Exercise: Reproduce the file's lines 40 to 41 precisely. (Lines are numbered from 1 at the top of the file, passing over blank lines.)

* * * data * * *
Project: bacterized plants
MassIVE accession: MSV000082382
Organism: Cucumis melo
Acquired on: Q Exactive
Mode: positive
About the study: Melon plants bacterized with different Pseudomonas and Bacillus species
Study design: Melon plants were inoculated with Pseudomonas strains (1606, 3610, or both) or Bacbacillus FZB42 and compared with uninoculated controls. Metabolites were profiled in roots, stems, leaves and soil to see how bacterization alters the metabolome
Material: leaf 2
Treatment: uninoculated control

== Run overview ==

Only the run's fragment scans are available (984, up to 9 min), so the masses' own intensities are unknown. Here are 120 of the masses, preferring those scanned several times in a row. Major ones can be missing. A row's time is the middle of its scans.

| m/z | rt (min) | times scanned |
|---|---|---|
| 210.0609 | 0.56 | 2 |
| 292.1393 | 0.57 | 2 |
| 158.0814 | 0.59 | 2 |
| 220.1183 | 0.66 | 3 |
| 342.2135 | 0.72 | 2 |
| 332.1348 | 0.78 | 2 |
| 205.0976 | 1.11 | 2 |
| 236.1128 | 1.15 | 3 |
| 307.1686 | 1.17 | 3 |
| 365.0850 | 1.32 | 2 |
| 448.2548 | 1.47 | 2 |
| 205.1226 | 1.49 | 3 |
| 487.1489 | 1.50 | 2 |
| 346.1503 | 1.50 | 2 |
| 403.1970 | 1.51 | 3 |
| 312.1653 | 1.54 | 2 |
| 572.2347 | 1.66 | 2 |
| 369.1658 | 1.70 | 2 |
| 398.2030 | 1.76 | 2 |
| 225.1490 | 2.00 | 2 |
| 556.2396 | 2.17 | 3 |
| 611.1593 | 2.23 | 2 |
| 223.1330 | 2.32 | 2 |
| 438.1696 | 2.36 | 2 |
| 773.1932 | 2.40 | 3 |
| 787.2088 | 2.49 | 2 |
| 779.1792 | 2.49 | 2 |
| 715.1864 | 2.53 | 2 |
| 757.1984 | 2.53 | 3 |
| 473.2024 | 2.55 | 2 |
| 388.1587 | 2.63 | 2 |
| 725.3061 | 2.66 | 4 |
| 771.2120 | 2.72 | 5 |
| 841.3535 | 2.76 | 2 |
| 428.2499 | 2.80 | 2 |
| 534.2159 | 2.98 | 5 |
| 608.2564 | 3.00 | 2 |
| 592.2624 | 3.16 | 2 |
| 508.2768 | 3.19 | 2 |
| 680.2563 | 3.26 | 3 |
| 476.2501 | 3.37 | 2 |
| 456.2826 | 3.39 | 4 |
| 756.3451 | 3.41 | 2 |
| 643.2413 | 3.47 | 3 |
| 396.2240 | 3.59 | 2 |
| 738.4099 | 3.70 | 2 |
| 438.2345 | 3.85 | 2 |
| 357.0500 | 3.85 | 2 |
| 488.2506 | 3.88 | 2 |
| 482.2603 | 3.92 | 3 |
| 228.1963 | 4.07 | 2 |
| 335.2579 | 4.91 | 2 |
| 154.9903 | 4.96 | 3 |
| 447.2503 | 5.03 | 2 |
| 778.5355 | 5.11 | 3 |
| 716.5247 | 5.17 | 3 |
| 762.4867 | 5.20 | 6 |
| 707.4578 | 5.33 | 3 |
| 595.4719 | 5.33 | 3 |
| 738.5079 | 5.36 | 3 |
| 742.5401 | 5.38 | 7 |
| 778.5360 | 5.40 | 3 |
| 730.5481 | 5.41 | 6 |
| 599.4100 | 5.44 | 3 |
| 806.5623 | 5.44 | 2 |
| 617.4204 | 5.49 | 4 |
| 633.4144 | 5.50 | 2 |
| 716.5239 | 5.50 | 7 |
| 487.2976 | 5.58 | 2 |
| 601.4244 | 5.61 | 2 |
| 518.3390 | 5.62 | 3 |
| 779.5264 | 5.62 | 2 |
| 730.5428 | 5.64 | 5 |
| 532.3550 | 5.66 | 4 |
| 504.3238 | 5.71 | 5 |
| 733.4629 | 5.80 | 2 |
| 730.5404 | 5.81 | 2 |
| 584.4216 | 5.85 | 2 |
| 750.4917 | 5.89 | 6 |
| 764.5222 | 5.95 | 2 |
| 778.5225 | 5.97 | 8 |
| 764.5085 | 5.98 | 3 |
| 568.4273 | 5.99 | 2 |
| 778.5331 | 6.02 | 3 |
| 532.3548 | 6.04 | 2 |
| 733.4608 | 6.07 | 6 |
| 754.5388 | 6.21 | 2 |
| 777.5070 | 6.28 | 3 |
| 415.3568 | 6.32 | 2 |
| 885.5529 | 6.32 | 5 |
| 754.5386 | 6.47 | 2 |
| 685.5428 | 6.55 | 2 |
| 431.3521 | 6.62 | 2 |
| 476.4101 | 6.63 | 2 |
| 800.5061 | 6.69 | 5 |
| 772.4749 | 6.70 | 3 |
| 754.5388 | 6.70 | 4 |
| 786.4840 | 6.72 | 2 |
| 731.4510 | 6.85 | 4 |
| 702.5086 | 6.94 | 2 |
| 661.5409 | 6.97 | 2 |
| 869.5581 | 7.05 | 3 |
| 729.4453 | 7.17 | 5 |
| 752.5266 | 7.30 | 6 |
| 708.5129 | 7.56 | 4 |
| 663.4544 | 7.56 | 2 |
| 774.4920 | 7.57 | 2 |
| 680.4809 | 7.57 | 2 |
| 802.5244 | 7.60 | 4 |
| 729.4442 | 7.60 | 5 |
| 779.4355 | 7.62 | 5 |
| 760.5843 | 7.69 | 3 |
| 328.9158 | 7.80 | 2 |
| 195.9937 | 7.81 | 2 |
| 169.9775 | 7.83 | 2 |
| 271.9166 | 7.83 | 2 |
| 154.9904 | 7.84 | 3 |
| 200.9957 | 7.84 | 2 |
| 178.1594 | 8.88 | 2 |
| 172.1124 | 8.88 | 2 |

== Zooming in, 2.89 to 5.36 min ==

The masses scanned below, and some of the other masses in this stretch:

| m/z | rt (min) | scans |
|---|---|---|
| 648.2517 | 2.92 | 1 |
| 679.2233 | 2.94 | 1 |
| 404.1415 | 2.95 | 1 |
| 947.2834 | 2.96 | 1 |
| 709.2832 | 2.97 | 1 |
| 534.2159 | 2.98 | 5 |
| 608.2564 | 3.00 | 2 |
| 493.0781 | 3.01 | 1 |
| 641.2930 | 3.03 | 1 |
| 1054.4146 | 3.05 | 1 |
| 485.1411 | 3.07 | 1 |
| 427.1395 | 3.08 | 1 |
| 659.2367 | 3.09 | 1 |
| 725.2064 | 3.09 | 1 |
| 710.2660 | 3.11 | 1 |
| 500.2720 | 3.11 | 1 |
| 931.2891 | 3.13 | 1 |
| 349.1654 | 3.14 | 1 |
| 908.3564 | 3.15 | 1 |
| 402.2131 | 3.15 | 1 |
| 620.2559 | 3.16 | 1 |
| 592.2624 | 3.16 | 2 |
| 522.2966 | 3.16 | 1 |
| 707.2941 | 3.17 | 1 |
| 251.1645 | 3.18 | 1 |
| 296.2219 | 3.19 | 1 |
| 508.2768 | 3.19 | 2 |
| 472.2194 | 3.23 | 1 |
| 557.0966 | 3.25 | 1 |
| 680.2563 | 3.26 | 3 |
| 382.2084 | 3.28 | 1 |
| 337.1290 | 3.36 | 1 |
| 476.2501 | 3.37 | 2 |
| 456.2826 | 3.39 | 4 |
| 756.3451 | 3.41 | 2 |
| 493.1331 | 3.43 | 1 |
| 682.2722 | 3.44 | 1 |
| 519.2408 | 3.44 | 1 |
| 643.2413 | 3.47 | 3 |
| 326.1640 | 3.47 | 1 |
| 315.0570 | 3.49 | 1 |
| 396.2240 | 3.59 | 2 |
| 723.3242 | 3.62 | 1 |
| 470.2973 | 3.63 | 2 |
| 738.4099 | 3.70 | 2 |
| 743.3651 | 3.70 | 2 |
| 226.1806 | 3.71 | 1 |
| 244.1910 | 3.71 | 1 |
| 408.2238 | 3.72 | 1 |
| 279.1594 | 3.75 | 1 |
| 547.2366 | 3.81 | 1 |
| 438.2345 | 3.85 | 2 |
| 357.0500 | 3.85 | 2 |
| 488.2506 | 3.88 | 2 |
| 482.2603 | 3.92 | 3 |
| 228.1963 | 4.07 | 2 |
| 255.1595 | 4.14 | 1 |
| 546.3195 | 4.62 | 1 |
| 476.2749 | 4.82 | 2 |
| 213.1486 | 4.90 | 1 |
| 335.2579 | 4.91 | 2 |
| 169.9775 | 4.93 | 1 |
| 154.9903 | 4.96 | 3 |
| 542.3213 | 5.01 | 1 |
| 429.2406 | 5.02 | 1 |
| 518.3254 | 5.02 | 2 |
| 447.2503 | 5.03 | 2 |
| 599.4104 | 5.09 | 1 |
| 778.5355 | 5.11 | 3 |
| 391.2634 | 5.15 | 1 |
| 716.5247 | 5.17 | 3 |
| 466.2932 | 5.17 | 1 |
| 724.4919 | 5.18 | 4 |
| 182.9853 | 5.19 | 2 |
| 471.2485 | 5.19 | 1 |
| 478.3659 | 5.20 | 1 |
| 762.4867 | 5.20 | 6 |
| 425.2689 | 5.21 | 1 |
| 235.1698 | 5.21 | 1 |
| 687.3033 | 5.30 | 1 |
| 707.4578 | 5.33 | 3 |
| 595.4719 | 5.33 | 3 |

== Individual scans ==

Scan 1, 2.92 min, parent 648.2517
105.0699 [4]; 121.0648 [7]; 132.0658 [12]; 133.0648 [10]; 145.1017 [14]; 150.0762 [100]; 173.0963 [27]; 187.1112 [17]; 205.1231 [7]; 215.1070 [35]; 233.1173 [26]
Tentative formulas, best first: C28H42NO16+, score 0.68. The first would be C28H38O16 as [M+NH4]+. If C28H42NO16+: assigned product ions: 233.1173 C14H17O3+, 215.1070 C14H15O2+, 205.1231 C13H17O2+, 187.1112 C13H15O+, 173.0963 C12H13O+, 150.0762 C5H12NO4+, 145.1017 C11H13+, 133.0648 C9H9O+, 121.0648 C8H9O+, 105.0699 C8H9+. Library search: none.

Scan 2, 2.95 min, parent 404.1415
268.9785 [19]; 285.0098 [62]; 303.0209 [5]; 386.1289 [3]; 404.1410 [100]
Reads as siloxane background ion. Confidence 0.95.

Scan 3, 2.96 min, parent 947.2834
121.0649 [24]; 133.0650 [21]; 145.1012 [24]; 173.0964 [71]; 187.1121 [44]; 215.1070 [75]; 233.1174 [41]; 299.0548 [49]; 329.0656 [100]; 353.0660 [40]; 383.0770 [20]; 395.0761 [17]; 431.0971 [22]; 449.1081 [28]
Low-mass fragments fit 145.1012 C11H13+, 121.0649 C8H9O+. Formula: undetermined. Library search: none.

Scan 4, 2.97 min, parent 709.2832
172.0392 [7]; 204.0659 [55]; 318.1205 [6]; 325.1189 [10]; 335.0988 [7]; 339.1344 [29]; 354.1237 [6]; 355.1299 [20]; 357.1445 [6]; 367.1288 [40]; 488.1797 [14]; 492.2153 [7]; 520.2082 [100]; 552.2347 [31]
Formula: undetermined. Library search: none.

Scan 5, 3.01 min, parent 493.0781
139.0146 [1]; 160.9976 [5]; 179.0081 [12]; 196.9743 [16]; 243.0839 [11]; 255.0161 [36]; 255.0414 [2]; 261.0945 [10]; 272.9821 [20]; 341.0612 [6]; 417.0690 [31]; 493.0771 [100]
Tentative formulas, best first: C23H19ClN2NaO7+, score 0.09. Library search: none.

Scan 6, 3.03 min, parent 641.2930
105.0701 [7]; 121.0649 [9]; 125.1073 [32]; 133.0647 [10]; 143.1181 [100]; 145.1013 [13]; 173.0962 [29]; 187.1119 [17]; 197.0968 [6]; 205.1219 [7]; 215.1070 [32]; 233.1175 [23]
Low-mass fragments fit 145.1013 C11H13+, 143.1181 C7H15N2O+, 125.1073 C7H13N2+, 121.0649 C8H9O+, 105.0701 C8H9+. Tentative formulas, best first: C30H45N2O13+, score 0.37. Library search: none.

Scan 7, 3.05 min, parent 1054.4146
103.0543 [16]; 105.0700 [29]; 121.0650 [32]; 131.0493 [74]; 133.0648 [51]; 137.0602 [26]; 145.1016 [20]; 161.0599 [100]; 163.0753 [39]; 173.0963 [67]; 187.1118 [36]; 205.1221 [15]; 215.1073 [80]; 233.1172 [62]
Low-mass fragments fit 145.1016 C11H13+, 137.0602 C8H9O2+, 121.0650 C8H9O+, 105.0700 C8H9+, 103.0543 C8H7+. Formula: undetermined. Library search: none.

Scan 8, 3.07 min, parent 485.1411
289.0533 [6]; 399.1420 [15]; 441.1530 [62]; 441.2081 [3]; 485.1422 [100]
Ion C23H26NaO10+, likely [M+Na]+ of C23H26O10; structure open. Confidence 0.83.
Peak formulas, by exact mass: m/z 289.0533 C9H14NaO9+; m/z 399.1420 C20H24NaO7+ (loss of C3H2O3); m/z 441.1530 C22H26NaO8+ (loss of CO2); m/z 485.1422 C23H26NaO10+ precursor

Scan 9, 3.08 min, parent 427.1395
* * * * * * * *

| 779.1792 | 2.49 | 2 |
| 715.1864 | 2.53 | 2 |